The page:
Tutorial: How to depot eyeshadows to create your own custom palette
These days, I’ve ditched wearing foundations in favor being able to do some eye makeup. I used to be obsessive about creating a perfect face base but my eyeshadow envy has finally gotten the better of me, which I think is a good change. It has given me the chance to finally play with the few palettes I have in my collection, and it’s been so much fun combining colors and doing different looks.
I’m very much still in the process of learning how to properly apply eyeshadow, but part of that process has also been figuring out which colors I need to create basic looks. What I’ve found is that I don’t have any one palette that has all the colors I need, so I end up having to grab at least three to have a transition shade, a contour shade, and a “popping” shade. Obviously, this is not very efficient, especially if I need to take my makeup on the go! I don’t want to shell out money for colors that I already own, so I figured: why not just make my own DIY palette?
Liz did a de-potting post here on PV eons ago, but since I’m not using MAC shadows, my process of de-potting is different. I have a mix of eyeshadows in different types of packaging - made of cardboard, hard plastic, and even one with foam bed. A quick word of warning before you start: de-potting is a messy, potentially destructive project that requires steady hands and lots of patience!
First, you’ll need a magnetic palette. Eyeshadow pans are traditionally made of metal, which allows them to easily adhere to a magnetic surface. Some options are the magnetic palettes from Suesh (P585 on BeautyMNL) and Ellana (P499 at ellanacosmetics.com). If you’re on a tight budget, you can check for cheap ones on Shopee or use any shallow container with a lid and line it with magnetic sheet (available in National Book Store).
For tools, I opted to use a craft knife, a palette knife, and some pins. Some tutorials recommend using a butter knife but the blades for these are usually too thick to wedge between the small grooves. The craft knife proved to be an easy tool to use since the blade is thin and just the right amount of bendy, but make to handle with care so you don’t accidentally cut yourself. I also had some pins at the ready to reach into smaller spaces.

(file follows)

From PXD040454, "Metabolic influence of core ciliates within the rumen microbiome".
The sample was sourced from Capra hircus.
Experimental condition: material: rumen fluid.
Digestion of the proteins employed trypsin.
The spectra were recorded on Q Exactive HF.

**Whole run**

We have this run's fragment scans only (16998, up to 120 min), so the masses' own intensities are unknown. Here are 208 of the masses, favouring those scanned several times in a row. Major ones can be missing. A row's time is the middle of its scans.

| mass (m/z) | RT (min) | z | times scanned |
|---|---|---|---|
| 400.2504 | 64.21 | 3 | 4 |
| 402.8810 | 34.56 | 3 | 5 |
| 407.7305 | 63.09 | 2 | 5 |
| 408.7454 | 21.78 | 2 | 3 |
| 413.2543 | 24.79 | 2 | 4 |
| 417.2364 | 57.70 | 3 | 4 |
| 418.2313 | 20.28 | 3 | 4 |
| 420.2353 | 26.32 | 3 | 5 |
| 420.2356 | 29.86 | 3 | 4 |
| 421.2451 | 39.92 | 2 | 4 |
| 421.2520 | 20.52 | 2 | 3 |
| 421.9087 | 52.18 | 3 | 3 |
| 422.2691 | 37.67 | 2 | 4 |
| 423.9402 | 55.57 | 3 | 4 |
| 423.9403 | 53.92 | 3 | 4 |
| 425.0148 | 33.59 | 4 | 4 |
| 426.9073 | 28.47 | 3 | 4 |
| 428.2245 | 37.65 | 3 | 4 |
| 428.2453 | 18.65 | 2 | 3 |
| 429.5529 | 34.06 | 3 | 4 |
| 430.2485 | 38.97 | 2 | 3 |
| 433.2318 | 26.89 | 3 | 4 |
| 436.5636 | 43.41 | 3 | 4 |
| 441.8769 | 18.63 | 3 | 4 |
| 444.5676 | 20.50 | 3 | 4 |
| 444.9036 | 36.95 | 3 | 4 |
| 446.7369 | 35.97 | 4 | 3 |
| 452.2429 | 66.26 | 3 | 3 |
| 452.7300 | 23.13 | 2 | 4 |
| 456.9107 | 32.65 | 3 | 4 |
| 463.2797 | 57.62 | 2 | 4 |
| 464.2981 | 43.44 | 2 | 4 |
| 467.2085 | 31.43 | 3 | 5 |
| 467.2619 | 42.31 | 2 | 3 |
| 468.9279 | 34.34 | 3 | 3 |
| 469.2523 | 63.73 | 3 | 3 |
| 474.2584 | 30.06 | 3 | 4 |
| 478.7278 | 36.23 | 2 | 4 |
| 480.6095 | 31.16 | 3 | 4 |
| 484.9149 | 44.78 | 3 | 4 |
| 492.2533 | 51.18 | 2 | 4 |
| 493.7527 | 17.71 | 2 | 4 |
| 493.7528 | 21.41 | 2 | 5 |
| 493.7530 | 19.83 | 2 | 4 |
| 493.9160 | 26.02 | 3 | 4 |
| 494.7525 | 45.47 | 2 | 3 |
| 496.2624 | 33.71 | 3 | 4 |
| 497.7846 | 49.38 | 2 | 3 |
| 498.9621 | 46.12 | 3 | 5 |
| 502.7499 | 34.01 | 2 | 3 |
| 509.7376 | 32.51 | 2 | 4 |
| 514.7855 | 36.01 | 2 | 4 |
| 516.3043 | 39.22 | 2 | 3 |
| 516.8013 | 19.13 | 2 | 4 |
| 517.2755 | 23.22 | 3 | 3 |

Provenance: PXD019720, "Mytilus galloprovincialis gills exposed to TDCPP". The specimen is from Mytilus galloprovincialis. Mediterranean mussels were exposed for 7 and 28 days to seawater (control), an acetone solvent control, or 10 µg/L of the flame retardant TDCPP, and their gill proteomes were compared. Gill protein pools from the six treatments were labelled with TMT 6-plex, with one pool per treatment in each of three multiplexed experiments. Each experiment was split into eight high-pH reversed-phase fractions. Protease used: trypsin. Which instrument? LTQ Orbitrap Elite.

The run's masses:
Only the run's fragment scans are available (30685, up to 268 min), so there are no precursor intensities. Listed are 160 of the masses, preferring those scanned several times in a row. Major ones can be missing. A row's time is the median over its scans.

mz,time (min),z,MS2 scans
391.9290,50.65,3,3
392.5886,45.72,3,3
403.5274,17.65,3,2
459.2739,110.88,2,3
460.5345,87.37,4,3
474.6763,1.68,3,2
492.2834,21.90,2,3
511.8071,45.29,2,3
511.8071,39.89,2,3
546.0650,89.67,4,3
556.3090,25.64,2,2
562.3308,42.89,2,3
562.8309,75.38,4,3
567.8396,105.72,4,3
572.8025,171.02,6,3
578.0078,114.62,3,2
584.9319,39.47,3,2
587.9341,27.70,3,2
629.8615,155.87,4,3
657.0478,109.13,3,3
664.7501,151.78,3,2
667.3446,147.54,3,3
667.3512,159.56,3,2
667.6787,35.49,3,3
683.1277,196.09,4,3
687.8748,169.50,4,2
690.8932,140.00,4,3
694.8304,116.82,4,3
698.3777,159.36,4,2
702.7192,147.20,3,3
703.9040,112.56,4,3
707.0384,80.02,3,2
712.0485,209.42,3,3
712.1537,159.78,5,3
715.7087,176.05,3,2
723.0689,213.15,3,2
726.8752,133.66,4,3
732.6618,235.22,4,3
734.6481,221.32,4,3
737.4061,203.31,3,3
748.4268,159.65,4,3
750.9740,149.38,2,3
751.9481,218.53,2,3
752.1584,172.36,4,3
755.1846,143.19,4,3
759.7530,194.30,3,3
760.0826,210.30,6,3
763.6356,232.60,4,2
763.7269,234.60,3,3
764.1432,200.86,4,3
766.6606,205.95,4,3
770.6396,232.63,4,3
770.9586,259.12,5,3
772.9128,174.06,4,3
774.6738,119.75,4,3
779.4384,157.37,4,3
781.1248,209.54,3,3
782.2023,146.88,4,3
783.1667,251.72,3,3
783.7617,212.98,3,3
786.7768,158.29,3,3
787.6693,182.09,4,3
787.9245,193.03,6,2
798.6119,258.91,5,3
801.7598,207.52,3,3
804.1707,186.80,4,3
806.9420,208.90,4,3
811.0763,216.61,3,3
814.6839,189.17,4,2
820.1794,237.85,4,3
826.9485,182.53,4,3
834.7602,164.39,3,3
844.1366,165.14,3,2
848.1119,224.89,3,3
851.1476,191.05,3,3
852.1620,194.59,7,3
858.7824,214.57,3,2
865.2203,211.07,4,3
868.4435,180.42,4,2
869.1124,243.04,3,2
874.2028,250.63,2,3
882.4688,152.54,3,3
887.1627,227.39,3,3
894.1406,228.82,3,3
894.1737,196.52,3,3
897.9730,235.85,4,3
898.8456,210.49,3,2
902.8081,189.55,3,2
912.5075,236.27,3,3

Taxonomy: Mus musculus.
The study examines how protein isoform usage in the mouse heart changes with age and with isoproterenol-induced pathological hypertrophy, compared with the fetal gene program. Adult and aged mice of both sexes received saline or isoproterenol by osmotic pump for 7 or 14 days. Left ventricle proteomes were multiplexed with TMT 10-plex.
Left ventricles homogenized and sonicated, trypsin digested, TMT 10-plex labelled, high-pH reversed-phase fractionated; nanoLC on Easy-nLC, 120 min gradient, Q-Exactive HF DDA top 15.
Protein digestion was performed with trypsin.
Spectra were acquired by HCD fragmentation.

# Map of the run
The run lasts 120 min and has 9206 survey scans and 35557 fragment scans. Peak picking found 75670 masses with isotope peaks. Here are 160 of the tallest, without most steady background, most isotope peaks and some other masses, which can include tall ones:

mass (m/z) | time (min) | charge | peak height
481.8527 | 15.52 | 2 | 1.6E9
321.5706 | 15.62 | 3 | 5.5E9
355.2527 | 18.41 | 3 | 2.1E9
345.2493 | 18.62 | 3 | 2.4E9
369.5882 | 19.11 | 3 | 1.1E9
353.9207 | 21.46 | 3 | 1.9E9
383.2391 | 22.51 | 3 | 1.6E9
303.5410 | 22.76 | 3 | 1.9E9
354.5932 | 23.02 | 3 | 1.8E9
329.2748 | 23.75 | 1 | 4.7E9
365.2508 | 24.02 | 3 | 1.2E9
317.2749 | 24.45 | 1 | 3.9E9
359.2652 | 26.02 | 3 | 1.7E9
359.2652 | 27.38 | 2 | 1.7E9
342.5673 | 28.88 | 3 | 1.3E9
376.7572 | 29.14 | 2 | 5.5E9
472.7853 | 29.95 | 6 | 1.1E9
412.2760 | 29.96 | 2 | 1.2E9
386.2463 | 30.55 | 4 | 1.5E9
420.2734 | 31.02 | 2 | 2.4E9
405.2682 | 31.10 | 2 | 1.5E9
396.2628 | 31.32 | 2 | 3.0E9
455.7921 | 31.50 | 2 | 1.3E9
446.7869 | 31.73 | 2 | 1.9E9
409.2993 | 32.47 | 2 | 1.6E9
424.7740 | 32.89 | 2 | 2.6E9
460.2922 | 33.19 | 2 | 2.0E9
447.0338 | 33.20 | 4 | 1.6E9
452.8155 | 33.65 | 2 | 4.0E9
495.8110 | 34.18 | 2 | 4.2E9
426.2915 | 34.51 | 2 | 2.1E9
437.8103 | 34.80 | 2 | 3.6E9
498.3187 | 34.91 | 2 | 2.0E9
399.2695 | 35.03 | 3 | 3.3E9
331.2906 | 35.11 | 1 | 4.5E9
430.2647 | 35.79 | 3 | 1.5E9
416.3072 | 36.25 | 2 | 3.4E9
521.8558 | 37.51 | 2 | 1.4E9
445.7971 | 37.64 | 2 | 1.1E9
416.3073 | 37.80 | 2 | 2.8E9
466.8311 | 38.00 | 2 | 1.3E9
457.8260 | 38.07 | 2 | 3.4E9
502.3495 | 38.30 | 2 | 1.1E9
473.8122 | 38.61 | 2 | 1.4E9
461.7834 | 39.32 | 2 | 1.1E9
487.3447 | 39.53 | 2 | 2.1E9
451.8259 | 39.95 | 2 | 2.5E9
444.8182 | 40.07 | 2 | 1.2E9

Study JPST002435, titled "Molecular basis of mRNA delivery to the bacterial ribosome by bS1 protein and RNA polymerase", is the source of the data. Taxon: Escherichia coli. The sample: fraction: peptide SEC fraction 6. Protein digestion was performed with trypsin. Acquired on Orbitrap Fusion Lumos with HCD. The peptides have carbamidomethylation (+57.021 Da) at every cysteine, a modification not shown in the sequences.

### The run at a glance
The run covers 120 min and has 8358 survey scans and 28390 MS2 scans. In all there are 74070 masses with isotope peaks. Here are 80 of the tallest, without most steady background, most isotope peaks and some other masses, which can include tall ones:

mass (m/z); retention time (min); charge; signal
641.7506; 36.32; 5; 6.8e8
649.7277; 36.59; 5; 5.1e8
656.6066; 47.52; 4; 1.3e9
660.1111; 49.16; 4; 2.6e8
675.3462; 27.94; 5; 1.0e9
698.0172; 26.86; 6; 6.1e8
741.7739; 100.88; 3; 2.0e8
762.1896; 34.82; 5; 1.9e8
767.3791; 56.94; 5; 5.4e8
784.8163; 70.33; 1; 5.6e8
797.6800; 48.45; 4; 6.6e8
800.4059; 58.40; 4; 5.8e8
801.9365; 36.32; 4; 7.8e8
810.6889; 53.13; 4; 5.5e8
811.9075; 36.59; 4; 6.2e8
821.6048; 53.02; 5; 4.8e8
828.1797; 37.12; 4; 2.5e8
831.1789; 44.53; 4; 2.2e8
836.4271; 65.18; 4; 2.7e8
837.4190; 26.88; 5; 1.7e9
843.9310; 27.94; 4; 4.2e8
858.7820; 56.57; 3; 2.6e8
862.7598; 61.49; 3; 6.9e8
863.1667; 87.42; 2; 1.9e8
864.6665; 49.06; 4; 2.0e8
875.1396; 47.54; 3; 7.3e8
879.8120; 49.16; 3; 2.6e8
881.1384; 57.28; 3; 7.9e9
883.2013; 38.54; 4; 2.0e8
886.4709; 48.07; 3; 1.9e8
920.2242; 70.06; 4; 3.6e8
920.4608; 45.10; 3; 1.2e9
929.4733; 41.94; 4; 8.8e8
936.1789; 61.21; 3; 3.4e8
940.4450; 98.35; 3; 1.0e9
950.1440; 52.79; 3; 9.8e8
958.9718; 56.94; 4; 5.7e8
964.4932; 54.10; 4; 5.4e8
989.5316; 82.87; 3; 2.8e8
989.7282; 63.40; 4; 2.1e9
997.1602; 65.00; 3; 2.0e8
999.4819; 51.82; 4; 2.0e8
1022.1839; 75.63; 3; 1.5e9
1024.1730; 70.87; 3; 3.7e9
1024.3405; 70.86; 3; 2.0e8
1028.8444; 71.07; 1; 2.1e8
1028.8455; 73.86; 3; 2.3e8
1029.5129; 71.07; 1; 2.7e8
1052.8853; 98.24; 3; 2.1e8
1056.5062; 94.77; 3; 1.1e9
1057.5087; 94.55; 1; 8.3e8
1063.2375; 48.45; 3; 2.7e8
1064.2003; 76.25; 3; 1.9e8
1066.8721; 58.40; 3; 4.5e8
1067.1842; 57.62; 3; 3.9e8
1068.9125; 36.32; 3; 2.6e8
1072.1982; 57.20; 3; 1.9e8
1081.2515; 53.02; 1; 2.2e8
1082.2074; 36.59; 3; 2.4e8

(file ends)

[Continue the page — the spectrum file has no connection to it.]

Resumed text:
A lot of eyeshadow palettes have the powders embedded in plastic trays like this one. Find the space between the metal shadow pan and the plastic packaging, and gently insert your craft knife there. Once in, carefully push the knife towards the pan to begin to dislodge it, but don’t pry it off just yet. Guide the knife all around all the edges to further loosen the pan from the tray.
When all the sides are done, you can start to gently ease the pan upwards with the knife. Do this slowly to avoid popping the pan out too forcefully. My hand slipped a few times while doing this, so the knife ended up denting some of the edges. You can insert pins along the sides to help prop it up. Note that the lifting motion also causes the pan to bend a little, so it’s pretty common for the surface of the powder to crack.
You can easily fix the cracks by adding a bit of alcohol to moisten the powder and patting it down with a palette knife. Take care not to put too much as its possible for the alcohol to alter the formula! Misting the shadow with a bit of alcohol before popping the pan out may also help prevent cracking, but like I said, this project tends to get messy.
To make removal a little easier, you can apply a bit of heat to the underside of the melt to weaken the hold of the adhesive. You can use a hair dryer, a hair iron, or even a curling iron as I did! Keep your heat low and apply it for just a few seconds at a time, making sure to avoid melting the plastic packaging and accidentally ruining the surface of the iron.
Cardboard palettes are easier to de-pot from, since the packaging is more pliable. If you don’t care for the existing palette at all and intend to de-pot all the products in it, cutting them out of the packaging with the craft knife is faster than easing each pan out.
I happened to have one palette that housed the eyeshadow pans in a rubber foam mount. This was the easiest palette to de-pot! You don’t even need tools - just twist the foam until the pan pops out by itself.
Once you have all your de-potted eyeshadows, simply organize them into the palette. Group them however you like! Admittedly, it doesn’t look as neat as I would like but I love that I can curate the contents as much as I want, whenever I want, and replace the colors according to whatever makeup phase I’m currently in. Additionally, you can follow these same tips to de-pot any other pan makeup and build a palette that houses all your face, brow, eye, cheek, and even lip essentials. The possibilities are endless!
If de-potting isn’t your jam, there are other ways to create a customized palette. Brands like INGLOT, ArtDeco, Ellana, and Make Up For Ever offer systems that allow you to buy individual pans of makeup to put into their customizable cases.
Have you ever tried de-potting your makeup before? I’d love to know if you have tips!
Photography by Nicole Quindara